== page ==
PARALLAX

 motion: TOC for Knowledge Concepts, Exercises, and Solutions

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Ancient societies understood how to use parallax to measure distances; the Greeks
were particularly adept at it, for example.  Even today, parallax remains one of
the most important methods to measure distances in the cosmos.

\         /        A brief review: if you want to find the distance (r)
\       /         between us and some star, the apparent change of angle
\     /          when you change vantage points from (a) to (b) will be
\   /           twice the angle (x).  If the distance between the
\ /            vantage points is twice the distance (l), then you can
*             use the trigonometric relation
/|\                       l
/x|x\            tan(x) = --- or   r = l/tan(x) to get the distance.
/  |  \                     r
/   |   \
/    |    \        This technique is called parallax.
/     |r    \       A simple example: hold your thumb out in front of you.
/      |      \      close one eye.  Line your thumb up with a distant
/       |       \     object, like a clock on a wall or a lightpost.
(a)---------------(b)   Now close that eye and open the other eye.  Your thumb
l       l         appears to have moved to one side!  Measure that angle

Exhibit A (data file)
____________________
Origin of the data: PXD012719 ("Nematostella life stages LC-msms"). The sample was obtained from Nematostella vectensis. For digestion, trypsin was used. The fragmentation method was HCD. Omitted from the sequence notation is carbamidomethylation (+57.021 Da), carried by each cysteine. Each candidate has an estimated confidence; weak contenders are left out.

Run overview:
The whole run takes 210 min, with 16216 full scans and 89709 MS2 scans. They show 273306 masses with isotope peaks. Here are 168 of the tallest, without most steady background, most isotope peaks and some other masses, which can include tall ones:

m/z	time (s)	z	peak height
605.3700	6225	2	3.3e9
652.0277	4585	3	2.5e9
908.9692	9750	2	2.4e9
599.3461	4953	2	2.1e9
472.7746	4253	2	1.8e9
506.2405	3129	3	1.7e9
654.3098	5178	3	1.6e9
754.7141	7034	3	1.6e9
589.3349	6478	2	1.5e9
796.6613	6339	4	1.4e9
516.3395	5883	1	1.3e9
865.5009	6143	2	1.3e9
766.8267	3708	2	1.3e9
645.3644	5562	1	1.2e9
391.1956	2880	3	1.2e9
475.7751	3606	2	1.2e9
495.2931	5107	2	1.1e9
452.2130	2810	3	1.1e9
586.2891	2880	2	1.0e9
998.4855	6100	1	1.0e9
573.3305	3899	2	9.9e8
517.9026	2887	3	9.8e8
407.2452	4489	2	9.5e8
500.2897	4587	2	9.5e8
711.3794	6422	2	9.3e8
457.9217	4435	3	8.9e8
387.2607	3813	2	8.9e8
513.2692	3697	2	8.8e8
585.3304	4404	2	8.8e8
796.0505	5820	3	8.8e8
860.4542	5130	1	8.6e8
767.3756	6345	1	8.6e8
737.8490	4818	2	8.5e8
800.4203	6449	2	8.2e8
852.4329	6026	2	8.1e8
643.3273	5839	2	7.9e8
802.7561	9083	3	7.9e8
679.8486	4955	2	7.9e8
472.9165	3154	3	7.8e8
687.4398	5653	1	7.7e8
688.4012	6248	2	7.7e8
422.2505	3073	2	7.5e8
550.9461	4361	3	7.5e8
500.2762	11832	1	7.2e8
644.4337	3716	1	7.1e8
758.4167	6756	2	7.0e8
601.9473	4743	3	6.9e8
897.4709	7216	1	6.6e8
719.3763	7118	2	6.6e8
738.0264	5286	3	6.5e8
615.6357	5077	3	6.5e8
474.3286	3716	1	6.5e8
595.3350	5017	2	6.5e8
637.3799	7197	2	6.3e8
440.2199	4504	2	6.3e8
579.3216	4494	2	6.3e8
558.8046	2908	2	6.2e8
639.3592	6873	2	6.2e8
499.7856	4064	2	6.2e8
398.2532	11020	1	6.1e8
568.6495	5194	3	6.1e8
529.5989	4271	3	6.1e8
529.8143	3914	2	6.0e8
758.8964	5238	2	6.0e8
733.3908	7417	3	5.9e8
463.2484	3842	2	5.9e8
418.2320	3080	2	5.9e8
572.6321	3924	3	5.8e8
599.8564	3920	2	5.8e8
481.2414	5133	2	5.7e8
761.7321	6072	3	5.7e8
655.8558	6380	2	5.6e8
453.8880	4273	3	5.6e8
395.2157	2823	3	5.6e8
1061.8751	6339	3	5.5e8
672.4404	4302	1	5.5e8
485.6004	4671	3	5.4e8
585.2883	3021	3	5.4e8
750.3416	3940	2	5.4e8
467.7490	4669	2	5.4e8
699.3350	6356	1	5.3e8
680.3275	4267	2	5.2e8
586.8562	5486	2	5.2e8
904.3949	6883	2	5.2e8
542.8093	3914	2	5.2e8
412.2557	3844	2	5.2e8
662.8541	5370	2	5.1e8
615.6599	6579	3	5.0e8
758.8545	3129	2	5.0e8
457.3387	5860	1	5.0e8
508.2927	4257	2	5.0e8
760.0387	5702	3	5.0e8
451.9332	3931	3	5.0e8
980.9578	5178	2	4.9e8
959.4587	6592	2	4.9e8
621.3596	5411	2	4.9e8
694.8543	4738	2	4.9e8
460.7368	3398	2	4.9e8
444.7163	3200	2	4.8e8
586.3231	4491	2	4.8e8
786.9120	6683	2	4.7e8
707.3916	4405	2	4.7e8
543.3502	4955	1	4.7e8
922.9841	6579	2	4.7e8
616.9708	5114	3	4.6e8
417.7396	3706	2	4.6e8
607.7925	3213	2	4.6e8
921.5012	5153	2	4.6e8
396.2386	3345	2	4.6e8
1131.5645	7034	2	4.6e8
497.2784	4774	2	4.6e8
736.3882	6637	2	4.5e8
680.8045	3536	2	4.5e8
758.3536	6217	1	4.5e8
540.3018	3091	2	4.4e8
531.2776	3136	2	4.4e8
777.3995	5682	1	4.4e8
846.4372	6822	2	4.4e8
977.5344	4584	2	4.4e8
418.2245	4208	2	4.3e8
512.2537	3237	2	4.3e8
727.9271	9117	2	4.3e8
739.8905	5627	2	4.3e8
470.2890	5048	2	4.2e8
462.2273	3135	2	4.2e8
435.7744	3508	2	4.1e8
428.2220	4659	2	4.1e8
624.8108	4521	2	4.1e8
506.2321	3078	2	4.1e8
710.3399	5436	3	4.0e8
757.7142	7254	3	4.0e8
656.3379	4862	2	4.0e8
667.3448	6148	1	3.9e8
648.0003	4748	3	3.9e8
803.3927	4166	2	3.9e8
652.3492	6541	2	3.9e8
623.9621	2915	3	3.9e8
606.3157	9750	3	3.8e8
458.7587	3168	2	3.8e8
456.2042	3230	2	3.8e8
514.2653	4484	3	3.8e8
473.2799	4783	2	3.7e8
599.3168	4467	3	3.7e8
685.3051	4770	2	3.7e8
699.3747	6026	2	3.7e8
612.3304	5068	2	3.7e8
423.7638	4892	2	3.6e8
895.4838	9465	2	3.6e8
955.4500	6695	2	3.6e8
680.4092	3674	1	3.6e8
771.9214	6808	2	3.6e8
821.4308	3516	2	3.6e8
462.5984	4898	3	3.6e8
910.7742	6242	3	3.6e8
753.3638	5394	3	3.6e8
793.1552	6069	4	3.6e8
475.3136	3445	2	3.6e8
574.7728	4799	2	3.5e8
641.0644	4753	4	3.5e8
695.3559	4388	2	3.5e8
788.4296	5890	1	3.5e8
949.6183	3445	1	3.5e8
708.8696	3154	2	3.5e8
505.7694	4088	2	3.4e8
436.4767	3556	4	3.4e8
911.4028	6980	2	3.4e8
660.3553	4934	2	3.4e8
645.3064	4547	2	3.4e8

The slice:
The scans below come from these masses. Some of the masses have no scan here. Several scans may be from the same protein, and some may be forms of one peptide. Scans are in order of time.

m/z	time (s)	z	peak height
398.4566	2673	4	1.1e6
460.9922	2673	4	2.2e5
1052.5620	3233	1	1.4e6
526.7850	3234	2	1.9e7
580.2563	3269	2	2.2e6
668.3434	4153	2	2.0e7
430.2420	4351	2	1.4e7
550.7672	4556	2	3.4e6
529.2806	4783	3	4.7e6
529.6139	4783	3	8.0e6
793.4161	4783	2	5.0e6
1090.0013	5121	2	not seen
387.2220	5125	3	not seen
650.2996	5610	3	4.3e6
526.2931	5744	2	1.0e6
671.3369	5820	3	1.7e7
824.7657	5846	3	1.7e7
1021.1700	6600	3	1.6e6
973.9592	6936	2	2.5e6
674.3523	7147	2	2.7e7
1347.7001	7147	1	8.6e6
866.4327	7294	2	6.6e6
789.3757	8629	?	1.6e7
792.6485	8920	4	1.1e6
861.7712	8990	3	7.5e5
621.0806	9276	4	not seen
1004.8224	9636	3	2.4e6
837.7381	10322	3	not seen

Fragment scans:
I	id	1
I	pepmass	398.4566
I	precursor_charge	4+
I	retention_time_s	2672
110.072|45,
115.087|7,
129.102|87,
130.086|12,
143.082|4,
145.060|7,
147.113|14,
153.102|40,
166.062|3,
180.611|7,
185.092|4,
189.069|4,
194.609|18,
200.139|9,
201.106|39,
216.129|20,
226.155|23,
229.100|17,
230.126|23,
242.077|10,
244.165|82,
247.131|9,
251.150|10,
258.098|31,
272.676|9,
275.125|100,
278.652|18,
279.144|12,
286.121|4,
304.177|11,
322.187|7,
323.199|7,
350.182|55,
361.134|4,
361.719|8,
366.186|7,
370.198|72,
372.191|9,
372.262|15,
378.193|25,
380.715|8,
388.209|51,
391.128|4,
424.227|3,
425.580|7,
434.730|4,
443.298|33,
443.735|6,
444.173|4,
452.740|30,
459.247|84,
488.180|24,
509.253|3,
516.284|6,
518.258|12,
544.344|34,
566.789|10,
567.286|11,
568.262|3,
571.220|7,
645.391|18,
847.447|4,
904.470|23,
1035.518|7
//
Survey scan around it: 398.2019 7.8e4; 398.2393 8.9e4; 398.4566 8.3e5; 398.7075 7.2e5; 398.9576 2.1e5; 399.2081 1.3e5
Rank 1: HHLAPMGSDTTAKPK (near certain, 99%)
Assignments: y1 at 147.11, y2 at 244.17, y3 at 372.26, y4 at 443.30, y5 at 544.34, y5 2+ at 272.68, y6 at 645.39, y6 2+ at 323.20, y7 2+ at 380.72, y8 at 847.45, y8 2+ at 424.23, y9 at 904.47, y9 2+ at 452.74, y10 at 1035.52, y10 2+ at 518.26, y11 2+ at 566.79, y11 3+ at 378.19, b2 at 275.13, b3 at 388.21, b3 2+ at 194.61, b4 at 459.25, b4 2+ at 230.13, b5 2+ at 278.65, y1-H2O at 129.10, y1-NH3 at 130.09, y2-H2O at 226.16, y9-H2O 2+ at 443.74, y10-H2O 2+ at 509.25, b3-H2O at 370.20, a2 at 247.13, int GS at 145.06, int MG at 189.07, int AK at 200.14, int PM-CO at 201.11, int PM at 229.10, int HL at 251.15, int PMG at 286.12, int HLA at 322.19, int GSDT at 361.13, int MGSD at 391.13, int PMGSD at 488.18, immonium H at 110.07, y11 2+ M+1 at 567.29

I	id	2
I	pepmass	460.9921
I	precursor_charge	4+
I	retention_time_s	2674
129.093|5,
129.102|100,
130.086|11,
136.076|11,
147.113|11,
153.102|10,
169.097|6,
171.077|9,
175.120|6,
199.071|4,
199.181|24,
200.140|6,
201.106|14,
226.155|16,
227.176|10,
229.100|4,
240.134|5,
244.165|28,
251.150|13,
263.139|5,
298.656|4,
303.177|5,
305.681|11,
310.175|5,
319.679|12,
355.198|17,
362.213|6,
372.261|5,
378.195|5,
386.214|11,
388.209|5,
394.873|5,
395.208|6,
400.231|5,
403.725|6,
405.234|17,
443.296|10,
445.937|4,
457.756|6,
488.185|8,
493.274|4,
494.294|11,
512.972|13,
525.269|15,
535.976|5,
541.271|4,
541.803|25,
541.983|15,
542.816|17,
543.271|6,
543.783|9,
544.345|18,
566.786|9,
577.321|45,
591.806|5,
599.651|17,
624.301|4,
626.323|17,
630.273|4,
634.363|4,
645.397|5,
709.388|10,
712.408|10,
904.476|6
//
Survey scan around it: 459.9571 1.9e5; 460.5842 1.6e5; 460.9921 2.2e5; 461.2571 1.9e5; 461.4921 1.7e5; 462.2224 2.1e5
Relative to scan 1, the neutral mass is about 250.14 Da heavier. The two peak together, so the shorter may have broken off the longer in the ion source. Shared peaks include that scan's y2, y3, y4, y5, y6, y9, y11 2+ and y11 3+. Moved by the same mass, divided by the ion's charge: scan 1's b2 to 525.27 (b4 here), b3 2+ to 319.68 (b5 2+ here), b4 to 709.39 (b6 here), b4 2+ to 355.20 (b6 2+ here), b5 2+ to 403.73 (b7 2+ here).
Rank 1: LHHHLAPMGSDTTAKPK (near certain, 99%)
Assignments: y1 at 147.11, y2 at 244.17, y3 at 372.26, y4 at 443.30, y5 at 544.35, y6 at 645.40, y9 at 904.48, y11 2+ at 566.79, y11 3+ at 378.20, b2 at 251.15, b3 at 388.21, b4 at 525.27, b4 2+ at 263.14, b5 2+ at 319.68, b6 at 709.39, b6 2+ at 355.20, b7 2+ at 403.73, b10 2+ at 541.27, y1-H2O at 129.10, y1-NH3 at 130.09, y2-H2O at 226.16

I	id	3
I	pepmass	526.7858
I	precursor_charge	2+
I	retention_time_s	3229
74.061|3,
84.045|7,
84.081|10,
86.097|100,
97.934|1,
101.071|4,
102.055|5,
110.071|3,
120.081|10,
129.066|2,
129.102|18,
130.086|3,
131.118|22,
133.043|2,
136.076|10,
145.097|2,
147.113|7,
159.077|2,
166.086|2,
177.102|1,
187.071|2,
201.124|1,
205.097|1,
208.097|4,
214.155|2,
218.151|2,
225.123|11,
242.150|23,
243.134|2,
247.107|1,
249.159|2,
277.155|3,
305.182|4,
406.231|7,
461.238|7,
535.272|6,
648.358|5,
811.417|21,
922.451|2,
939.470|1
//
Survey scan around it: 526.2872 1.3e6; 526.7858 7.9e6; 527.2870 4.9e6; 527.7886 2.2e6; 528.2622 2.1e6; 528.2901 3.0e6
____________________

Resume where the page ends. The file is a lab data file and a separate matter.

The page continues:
(remember that an outstretched finger width is about
2.5 degrees of arc) - that's 2(x).  Now measure the distance between your eyes -
that's 2(l).  Consult the diagram above, and get the answer (r).

Astronomers maximize (l), the baseline, by using Earth's orbit around the Sun.
The radius of Earth's orbit is one astronomical unit (AU), or 150 million
kilometers - so if you look at a star six months apart, (l) = 1 AU.

Even with this large baseline, however, the distances to even the nearest stars
are less than a thousandth of a degree.  Astronomers thus use units called
an arcminute (1/60 of a degree) or an arcsecond (1/3600 of a degree) more often.
This leads to a useful unit of length: if you use Earth's orbit as a baseline,
and measure one arcsecond of parallactic angle to an object, that object is one
"parsec" (pc) away.  So we can calculate:

1 pc = (1.5 * 10^8 km) * tan(1 arcsecond)

= (1.5 * 10^8 km) * (57.3 degrees/radian * 3600 arcseconds/degree)

= (1.5 * 10^8 km) * (2.06 * 10^5) = 3.1 * 10^13 km = 3.1 * 10^16 m

The distance from the Sun to Alpha Centauri, for example, is about 1.3 pc.
When we discuss even bigger distances, we use the standard metric prefixes:

1 kiloparsec (kpc) =       1000 pc = 3.1 * 10^16 km = 3.1 * 10^19 m
1 Megaparsec (Mpc) =    1000000 pc = 3.1 * 10^19 km = 3.1 * 10^22 m
1 Gigaparsec (Gpc) = 1000000000 pc = 3.1 * 10^22 km = 3.1 * 10^25 m

Notice that a parsec is about 3.26 light-years.  Astronomers tend to use parsecs
more often than light-years; generally, though, astronomical distances can be
conveniently expressed using either unit of length.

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